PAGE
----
Our Table Cooperative
Our Table Cooperative is a 2014 Local Hero Award nominee in the Farm category. Read about the Local Hero Awards and the nominees. Voting is now closed. Winners will be announced at Summer’s First BBQ on June 12 – get your tickets today to feast with the Pacific Northwest’s finest!
Since its purchase in 2011, Our Table Cooperative, a 58-acre parcel near Sherwood, has grown from a dream into a dynamic, multifaceted farm. Our Table operates uniquely through a cooperative model, offering membership to its 12 workers on the farm, other regional producers, and customers. It takes a view of the farm as a single, whole organism – every component building into and feeding the others, from vegetables to animals to plans, this summer, for the farm to open its own store and commercial kitchen.
We spoke with Marketing Director Gianna Banducci and farmer Karen Flowers about how Our Table is uniquely positioning itself in the regional food system.
How did the farm start, and how does it work within a cooperative model?
Gianna: The motivation for the farm came from the current state of our food system. It’s industrialized, consolidated, one-size-fits-all, and that’s not what gets us healthy local food. Machelle and Narendra Varma started the farm based on an alternative approach, pulling on the wisdom of the past and adapting it to how we live and eat today. We’re looking to be part of a regional food system based on the surrounding community. Some of the main things we have going on the farm are U-pick blueberries, a CSA, and we’ll be opening a farm store and commercial kitchen this summer.
The business model is a multi-stakeholder food and farm cooperative. Within the co-op there are the workers on our farm, regional producers and small farmers, and our customers. With the regional producers, we want to pool resources and services, so we can market, sell, and deliver together. This allows regional producers to focus on what they do best. Customers also can buy in and are eligible for different events and promotions, and how much they spend determines their share of the profit. We work with a wide range of stakeholders from farmer to eater, in a system based on real costs that are apparent to everyone involved.
What do you have growing on the farm?
Karen: We have almost three acres of vegetables and nine acres of blueberries. We’re also planting out strawberries, raspberries, and even organic flowers this year as part of our U-pick. We’ll have an organic pumpkin patch this fall. We raise free-range geese, pasture chickens and laying hens for eggs. We’re partnering with another farm to offer grass-fed beef shares to our customers. When the farm store and commercial kitchen are ready, we’re also going to offer prepared and preserved foods like stews, lasagnas, pies, and jams and jellies.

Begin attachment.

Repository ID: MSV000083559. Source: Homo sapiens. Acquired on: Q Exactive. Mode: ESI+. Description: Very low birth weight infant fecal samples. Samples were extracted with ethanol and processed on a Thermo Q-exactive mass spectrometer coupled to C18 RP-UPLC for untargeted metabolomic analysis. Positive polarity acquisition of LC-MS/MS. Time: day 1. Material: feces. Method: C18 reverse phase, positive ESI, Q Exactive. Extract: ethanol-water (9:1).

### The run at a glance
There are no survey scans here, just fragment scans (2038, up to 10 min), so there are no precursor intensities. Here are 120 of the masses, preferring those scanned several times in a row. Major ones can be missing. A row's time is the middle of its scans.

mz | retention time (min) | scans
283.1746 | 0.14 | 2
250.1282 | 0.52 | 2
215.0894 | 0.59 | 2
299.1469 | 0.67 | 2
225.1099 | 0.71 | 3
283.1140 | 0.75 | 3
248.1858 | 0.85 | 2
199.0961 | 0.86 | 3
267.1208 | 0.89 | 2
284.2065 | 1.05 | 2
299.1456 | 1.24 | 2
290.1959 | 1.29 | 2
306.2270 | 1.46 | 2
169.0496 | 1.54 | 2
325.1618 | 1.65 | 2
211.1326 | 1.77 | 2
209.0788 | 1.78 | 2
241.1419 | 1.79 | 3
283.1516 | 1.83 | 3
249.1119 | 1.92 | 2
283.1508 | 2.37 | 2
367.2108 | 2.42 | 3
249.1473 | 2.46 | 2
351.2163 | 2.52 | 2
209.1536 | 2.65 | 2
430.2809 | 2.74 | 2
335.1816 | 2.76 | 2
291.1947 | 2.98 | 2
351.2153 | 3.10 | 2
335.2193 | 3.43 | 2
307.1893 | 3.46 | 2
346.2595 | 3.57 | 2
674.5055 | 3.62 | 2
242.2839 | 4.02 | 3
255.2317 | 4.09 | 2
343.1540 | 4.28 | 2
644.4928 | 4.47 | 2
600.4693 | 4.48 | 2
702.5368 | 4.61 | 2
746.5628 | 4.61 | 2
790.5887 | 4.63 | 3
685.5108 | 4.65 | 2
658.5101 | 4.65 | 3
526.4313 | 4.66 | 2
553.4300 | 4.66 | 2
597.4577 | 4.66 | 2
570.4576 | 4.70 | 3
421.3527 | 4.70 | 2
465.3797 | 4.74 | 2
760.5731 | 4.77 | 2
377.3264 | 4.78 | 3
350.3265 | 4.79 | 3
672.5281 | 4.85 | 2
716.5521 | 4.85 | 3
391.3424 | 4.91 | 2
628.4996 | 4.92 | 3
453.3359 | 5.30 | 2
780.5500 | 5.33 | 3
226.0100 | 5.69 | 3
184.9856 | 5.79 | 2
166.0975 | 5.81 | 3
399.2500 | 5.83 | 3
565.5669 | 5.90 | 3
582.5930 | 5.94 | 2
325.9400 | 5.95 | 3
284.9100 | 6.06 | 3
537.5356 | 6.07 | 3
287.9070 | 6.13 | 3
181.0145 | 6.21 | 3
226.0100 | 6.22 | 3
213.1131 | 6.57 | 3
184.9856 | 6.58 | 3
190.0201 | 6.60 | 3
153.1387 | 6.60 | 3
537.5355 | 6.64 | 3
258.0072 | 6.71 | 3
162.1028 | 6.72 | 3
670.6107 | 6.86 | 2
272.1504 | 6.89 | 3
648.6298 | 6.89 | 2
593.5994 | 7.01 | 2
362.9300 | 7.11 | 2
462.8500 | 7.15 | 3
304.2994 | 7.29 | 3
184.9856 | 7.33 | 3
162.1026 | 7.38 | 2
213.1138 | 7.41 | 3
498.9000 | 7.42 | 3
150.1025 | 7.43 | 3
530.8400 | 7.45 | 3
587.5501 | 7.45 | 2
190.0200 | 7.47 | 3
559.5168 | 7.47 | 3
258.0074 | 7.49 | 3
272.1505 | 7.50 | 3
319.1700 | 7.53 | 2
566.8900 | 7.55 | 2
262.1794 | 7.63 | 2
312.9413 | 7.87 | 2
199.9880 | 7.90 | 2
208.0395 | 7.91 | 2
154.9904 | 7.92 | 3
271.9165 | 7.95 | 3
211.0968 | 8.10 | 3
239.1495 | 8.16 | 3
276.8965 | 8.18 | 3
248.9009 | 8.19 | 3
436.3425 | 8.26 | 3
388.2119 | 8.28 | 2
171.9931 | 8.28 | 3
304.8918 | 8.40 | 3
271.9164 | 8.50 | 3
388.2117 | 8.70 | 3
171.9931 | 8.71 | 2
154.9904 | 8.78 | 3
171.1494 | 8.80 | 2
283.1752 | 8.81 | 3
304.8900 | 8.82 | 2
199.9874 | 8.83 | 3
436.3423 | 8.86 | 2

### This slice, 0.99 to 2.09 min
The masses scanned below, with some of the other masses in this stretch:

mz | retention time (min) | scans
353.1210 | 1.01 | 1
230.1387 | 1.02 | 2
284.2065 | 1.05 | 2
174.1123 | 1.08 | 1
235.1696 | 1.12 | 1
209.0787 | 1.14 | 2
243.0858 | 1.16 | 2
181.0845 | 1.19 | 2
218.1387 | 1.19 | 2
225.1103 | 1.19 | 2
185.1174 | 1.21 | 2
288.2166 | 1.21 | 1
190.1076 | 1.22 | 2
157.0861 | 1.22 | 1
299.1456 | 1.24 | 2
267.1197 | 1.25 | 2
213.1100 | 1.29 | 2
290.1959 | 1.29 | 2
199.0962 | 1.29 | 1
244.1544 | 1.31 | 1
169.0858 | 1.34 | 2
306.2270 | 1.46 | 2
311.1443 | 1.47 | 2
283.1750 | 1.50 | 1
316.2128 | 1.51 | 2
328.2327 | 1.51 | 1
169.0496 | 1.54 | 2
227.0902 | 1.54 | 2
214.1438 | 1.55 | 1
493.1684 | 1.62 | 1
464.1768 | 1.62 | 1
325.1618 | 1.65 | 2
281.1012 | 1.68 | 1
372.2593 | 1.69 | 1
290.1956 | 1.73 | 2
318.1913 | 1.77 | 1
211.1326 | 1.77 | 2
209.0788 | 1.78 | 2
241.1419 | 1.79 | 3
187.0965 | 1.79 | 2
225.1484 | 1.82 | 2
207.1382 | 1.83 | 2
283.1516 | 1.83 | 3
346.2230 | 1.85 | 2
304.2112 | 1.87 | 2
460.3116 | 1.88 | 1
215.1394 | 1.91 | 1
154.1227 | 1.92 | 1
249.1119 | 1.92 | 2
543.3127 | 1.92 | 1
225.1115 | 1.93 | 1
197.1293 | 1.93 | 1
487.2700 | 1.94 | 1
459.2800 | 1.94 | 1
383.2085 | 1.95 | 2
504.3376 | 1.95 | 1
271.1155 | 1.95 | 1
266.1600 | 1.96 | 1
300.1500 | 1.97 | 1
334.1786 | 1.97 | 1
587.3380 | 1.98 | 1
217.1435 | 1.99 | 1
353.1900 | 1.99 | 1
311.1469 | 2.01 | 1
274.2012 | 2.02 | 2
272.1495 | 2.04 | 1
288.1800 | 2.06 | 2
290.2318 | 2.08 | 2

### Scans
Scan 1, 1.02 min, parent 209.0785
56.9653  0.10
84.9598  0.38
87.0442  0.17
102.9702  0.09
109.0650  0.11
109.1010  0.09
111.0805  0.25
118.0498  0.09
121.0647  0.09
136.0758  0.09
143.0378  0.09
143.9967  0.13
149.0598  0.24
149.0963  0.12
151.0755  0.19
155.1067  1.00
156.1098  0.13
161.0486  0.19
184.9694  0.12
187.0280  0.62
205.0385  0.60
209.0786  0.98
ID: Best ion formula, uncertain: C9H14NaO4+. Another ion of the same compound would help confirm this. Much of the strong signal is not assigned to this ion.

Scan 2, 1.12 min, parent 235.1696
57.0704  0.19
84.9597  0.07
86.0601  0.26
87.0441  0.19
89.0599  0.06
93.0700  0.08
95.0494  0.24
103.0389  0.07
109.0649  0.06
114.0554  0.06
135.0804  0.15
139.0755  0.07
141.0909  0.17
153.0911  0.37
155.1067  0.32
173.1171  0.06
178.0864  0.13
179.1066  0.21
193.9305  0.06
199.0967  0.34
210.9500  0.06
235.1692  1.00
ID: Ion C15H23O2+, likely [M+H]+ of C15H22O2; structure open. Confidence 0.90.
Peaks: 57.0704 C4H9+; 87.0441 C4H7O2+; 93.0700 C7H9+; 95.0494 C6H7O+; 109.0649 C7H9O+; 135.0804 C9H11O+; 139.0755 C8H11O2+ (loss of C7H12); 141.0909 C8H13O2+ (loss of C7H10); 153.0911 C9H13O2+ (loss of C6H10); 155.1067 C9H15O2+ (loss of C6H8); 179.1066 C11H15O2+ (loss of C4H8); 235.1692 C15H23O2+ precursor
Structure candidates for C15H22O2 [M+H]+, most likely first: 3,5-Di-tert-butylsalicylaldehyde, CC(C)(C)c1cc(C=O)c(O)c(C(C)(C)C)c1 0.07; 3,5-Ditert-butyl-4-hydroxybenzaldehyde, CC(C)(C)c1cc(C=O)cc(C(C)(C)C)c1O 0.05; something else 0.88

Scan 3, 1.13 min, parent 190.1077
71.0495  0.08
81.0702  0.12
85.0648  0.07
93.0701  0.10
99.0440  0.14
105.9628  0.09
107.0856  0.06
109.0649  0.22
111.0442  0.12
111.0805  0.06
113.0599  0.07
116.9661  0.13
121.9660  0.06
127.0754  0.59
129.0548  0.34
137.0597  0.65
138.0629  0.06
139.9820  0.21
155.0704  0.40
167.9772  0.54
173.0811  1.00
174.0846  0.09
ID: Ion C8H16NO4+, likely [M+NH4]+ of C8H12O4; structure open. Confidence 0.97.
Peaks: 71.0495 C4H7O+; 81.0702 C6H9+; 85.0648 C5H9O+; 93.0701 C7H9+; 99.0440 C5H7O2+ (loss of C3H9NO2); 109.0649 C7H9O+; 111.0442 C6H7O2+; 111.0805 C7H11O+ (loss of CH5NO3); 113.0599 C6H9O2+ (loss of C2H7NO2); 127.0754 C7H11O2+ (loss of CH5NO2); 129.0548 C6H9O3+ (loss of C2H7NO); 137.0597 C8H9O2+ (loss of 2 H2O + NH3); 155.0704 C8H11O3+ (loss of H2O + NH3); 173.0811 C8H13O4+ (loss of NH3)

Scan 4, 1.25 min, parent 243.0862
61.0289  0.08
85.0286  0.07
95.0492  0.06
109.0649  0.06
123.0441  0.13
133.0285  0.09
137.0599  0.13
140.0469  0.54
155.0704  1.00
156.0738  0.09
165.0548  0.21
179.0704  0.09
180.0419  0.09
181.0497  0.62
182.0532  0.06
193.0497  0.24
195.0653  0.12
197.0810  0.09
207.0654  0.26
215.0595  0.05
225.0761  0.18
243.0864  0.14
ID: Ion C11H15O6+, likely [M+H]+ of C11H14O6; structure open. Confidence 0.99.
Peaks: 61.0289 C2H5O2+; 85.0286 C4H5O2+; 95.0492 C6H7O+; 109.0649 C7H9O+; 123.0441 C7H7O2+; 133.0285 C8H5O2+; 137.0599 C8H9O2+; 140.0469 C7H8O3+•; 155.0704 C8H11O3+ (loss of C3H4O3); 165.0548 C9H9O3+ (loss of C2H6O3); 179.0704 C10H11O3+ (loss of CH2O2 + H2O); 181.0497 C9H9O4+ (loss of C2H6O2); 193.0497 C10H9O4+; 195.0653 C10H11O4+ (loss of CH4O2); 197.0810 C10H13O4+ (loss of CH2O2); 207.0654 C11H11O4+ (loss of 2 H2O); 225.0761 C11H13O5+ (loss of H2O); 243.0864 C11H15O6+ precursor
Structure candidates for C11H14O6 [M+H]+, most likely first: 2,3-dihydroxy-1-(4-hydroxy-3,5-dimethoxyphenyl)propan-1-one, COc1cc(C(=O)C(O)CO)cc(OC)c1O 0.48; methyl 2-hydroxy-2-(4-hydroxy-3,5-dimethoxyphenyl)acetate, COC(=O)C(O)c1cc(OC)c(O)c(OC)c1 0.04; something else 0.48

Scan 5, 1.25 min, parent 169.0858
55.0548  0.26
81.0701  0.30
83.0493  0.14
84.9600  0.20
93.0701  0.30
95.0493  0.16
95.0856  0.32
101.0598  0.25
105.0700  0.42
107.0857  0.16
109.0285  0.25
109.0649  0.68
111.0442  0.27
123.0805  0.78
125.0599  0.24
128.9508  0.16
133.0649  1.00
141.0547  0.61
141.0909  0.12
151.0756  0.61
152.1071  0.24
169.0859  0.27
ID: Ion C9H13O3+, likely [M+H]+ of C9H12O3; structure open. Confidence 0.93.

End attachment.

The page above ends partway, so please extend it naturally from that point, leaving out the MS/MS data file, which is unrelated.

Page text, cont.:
What is special about your CSA program, and why is it a valuable model?
Karen: Our CSA is based on an individual-sized share, so it’s a great way to sample a CSA to see what it’s like. People have really come behind the CSA and gotten excited about the idea that they’re supporting a local farmer. I think the CSA is valuable because it gives people a much more intimate connection with their food than just buying at a grocery store. You build a relationship with the farm you’re getting it from. And I think that connection makes you value your food in a way that you never really have before – you understand what went into it. The other unique thing is that our farmer, Josh Volk, delivers into Portland via cargo bike. A couple of our farmers also post weekly on our blog with tips for preparing the unique vegetables that people may not have seen before.
What types of methods do you use on the farm?
Gianna: Our Table is currently going through the process of organic certification, and we’re headed toward a biodynamic certification in another two years. Biodynamic is a closed-loop ecosystem approach to farming, working with what’s existing on the farm as opposed to bringing in anything from outside. For example, with our blueberries, we use leaves and other things off the farm to mulch the plants instead of having to irrigate. And when the last season was over we ran our geese through the fields because they do a nice job of cleaning up all the remaining berries and leaves. It’s really an interlocked, diverse ecosystem-based approach to farming.
What has been one of your greatest challenges?
Gianna: There is a big challenge in introducing an alternative into an existing and very embedded system. You have to get creative in selling your product in order to meet pricing requirements and still make enough to cover your costs. That’s why we want to build and strengthen a customer-direct channel through our farm store and have that to support the farm.
If there was one thing you could tell the world about farming, what would it be?
Karen: I grew up very disconnected from my food in Detroit, and I really had no idea how things grew. My personal journey has been into deeper and deeper connection into where food comes from. The message I’d love people to understand is that you really should care about where your food is coming from and where it’s grown. Was it grown in a way that gave back to the land and allowed for the land to be healthier in the future, so that we can continue to use it as a resource? My hope is that we’re helping people on that journey to discovery with food, knowing that connection will ultimately be better for our health, our communities, and our world.
Photos courtesy of Our Table Cooperative.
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